For the filo sheets, the method is simple:
Buy a pack of good quality filo sheets. Prefer the not frozen variety if you can. Roll out one, and cover generously with melted butter (warm, not hot!). Give it a generous sprinkling of fennel pollen, then add another sheet of filo pastry. Not everyone has fennel pollen in the spice cupboard (and it is a little bit on the expensive side unless you are foraging). Alternatively, course black pepper or fresh nutmeg shavings also work well.
Cut the double-layer into the required size, maybe as large as a playing card, using a pair of scissors. Place on baking parchment, then bake at 190 C until dark golden, approximately 10 minutes.
Take out of the oven, very gently transfer onto a cooling rack and leave there until it is time to assemble. Use the pictures and your own imagination as a guide!
This was very moorish and a good addition to my vegan repertoire: a tomato tarte.
Instead of the usual puff pastry used with Provencale tarte, which is rich in butter and not suitable for vegans, I made a light and crisp pizza base. I covered this with tapenade from dried tomatoes, garlic and black olives. I added a rich layer of extra lush and tasty beefsteak tomato slices, sprinkled with salt and chilly oil.
I don’t know, but it is a good way of using up surplus courgettes and is very tasty with cheese.
Grate about 1 kg of courgettes into juliennes. Add a red pepper, two red onions, one glove of garlic, perhaps an apple, all finely diced. Add two teaspoons of salt, mix well, cover and let rest for 24 hours.
On the second day, combine 500 ml cider or white wine vinegar, 4 tablespoons caster sugar, two teaspoons turmeric, ground coriander and ground ginger each. Optionally add chilli for heat or a cinnamon stick for depth, and two or three star anise are never a mistake in my view.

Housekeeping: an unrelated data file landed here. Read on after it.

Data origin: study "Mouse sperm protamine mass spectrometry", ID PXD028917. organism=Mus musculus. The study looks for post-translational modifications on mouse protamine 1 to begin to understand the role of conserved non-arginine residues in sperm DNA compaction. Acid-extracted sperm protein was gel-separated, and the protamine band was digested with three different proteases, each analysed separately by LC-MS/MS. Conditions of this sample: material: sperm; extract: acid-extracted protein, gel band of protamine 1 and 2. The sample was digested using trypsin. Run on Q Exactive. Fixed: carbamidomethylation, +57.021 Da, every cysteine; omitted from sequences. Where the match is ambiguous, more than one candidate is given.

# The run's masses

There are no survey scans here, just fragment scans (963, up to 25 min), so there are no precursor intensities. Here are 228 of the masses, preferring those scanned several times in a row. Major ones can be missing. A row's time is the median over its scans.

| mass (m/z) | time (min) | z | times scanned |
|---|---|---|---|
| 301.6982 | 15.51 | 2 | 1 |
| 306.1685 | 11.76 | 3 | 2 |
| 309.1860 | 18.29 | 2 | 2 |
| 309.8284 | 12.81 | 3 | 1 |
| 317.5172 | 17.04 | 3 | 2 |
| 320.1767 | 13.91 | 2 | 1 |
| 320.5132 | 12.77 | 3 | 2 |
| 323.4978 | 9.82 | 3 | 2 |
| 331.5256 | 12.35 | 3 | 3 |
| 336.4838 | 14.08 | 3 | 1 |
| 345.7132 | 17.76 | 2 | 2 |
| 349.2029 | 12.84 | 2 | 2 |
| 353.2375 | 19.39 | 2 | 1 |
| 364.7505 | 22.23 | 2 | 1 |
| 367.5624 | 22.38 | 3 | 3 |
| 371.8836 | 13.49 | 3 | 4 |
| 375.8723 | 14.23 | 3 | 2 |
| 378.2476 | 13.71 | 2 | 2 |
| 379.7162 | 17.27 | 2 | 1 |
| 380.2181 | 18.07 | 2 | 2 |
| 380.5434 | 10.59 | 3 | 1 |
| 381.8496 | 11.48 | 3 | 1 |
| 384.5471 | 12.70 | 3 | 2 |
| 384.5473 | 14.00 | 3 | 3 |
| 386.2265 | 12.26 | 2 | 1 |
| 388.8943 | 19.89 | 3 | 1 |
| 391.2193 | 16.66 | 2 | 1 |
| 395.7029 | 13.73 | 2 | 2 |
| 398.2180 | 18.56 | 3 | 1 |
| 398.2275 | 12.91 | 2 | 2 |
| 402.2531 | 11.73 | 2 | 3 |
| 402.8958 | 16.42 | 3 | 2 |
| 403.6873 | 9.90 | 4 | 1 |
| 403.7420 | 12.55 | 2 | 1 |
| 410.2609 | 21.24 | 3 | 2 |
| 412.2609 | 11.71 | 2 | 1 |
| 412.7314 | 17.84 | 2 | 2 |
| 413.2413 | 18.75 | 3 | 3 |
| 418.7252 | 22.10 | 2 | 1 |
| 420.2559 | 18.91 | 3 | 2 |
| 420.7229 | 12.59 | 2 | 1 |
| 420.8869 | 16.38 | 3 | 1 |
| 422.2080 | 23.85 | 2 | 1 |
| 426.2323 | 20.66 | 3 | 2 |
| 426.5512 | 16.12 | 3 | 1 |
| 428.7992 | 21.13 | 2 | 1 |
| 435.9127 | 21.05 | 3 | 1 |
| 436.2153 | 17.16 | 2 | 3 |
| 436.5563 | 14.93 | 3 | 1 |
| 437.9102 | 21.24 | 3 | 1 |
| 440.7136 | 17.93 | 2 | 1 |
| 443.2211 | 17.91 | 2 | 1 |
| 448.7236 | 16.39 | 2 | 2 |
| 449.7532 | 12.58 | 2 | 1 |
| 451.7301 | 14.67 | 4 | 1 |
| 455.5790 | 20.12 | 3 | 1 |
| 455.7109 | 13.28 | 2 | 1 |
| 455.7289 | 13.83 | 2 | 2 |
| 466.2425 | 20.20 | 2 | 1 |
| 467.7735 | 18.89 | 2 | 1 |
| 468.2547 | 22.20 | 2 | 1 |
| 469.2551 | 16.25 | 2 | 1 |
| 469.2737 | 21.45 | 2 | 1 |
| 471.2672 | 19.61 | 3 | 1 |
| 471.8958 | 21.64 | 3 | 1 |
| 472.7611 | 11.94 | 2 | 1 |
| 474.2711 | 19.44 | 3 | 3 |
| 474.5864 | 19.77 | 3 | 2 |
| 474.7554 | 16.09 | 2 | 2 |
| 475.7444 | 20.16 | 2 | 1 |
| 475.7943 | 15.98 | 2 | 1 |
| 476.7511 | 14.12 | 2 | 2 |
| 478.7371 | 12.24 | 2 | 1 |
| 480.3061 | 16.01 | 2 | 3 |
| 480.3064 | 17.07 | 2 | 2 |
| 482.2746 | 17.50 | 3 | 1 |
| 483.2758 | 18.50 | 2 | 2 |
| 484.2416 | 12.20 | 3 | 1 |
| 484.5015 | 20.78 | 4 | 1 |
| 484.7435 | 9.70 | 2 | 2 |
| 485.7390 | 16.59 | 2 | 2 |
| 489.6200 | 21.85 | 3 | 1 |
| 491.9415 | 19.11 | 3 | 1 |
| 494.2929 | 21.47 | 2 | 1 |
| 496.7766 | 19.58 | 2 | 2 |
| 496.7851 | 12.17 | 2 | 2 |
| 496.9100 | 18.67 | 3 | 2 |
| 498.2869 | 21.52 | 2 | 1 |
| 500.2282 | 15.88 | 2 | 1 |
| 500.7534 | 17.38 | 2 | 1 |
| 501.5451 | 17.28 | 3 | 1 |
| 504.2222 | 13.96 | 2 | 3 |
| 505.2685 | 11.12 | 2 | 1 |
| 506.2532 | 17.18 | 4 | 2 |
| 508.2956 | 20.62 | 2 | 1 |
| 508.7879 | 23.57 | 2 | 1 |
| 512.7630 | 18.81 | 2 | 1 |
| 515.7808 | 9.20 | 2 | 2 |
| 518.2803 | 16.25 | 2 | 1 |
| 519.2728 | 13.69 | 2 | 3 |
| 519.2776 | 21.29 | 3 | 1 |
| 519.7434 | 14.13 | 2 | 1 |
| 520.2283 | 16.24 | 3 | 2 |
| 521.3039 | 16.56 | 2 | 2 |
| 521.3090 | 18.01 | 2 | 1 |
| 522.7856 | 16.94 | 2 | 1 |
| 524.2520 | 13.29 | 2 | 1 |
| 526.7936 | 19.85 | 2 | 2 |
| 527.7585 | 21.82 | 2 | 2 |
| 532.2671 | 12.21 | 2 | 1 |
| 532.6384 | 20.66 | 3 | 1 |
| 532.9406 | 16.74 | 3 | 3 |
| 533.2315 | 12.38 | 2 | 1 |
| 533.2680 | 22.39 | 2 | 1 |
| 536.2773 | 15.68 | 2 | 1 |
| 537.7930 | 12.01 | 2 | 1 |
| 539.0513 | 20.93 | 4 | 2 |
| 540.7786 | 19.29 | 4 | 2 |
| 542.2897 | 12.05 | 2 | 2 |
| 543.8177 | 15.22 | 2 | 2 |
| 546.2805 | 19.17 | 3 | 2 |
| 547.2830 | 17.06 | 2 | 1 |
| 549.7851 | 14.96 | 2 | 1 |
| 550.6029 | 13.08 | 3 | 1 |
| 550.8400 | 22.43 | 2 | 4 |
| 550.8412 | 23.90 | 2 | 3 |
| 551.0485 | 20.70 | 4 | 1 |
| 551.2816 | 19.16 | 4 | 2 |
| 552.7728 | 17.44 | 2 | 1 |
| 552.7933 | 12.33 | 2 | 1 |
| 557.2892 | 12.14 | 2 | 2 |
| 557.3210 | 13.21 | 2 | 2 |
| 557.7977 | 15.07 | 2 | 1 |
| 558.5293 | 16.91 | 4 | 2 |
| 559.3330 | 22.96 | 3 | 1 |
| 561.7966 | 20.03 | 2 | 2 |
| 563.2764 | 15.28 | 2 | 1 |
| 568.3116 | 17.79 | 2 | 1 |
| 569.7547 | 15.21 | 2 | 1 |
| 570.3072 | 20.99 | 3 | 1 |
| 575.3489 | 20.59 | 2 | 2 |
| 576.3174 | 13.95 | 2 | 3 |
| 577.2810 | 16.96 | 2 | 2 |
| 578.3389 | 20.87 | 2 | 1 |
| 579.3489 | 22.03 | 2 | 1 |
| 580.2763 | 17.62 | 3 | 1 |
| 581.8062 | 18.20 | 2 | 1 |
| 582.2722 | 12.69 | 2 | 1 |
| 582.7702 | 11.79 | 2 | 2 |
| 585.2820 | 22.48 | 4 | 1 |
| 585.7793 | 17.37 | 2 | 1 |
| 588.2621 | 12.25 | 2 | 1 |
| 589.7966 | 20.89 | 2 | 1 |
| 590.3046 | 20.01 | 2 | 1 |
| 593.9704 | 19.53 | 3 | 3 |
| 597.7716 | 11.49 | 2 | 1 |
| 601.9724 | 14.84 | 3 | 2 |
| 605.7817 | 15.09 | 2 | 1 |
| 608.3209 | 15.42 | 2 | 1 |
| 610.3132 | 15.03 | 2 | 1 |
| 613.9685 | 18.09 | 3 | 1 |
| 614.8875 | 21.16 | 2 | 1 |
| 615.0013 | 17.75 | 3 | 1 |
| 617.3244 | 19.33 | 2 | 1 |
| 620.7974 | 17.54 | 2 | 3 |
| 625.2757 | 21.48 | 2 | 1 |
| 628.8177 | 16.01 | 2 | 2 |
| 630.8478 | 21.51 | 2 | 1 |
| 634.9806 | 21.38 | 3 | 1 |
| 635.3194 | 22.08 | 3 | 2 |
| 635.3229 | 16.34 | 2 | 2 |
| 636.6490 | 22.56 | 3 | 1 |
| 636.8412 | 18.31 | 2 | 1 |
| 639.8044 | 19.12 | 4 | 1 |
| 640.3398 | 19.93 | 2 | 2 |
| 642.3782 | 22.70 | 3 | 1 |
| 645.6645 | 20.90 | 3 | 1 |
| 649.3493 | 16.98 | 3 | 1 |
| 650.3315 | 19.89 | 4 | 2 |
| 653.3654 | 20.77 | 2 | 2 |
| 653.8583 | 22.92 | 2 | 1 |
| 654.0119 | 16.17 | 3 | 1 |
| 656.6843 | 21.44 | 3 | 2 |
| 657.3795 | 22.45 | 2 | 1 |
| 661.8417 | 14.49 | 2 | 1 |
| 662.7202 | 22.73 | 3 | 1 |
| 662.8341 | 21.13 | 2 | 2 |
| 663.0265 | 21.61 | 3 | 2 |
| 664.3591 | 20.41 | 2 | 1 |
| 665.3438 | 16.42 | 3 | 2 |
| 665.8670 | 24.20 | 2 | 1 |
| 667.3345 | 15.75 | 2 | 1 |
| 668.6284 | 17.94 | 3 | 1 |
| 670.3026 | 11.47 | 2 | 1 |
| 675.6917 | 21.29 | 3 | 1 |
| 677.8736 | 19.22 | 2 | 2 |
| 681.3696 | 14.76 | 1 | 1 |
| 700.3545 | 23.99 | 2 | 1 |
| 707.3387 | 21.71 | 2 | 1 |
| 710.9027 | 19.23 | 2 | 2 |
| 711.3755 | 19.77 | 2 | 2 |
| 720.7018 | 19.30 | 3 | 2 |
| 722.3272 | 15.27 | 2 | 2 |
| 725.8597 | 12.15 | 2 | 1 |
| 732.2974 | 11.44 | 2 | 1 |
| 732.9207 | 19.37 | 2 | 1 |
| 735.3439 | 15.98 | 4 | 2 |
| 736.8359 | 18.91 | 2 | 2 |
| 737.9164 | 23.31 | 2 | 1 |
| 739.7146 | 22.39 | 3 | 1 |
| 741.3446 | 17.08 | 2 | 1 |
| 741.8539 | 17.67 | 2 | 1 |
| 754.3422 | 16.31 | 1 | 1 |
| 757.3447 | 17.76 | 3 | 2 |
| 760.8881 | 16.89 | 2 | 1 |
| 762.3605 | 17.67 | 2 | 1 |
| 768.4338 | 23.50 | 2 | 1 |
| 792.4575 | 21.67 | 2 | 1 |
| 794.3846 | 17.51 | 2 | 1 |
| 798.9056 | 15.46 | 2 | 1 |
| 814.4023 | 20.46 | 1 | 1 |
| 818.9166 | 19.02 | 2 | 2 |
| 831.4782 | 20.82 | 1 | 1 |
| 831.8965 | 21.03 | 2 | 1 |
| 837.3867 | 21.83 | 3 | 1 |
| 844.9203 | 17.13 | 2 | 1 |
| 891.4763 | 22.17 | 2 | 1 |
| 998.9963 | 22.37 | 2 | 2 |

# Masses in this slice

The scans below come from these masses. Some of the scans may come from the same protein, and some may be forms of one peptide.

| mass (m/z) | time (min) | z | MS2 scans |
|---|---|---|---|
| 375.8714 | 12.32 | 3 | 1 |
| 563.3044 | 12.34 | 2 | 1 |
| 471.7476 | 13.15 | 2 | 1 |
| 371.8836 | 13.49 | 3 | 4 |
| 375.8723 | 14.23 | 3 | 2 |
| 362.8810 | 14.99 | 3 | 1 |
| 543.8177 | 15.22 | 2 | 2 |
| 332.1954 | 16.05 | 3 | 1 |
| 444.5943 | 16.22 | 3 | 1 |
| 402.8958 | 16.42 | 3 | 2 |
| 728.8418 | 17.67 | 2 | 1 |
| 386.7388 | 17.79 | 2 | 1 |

Bring this to the boil, then reduce the heat. Drain the courgette mix and add to the boiling liquor. Simmer for 10 to 15 minutes, perhaps adding a little cornflower to thicken the liquid slightly.
Meanwhile stearilize jam jars in the oven at 140 C for 10 minutes, then fill with the hot relish, close the lid and let cool down.
Something with bacon and peas, cheese and pasta, we thought might just do the trick on this chilly November evening.
Monica Galetti showed her Agnolotti on Masterchef The Professionals the previous evening and we were thus inspired, but failed to take up her 15 minute challenge.
This is abote Agnolotti, or Ravioli, or any other shape of filled fresh pasta, filled with a cheesy cream, served with crisp bacon and peas – almost like a Carbonara, but not including the raw egg yolks given the richness of the pasta filling.
Prepare a medium thick roux: Melt a heaped tablespoon of butter, then sweat a heaped tablespoon of plain white flour until the flour is cooked, then add hot milk, stirring vigorously and simmering gently all the time. Then add a good amount of grated Gruyere cheese, a pinch of salt, a large pinch of black pepper and a little ground nutmeg.
Let the sauce cool down, perhaps even in the fridge.
Roll the pasta to a fairly thin sheet, then pipe a strip of the filling, fold over and form little ravioli pasta. Monica’s method was to pipe a strip of filling, then squeezing the separation. I used the handle of a cooking spoon, which I could roll a little to either side gentry to push back the filling, then push down to seal the pasta. I thought that worked pretty well.
Poach in not not quite boiling salted water for a few minutes, taking care that the pasta doesn’t stick to the pan bottom.
Fry strips of smoked bacon until crisp, add mushrooms and peas, butter and white wine. Season to taste with salt and black pepper. Gently toss the pasta with the sauce, serve and enjoy.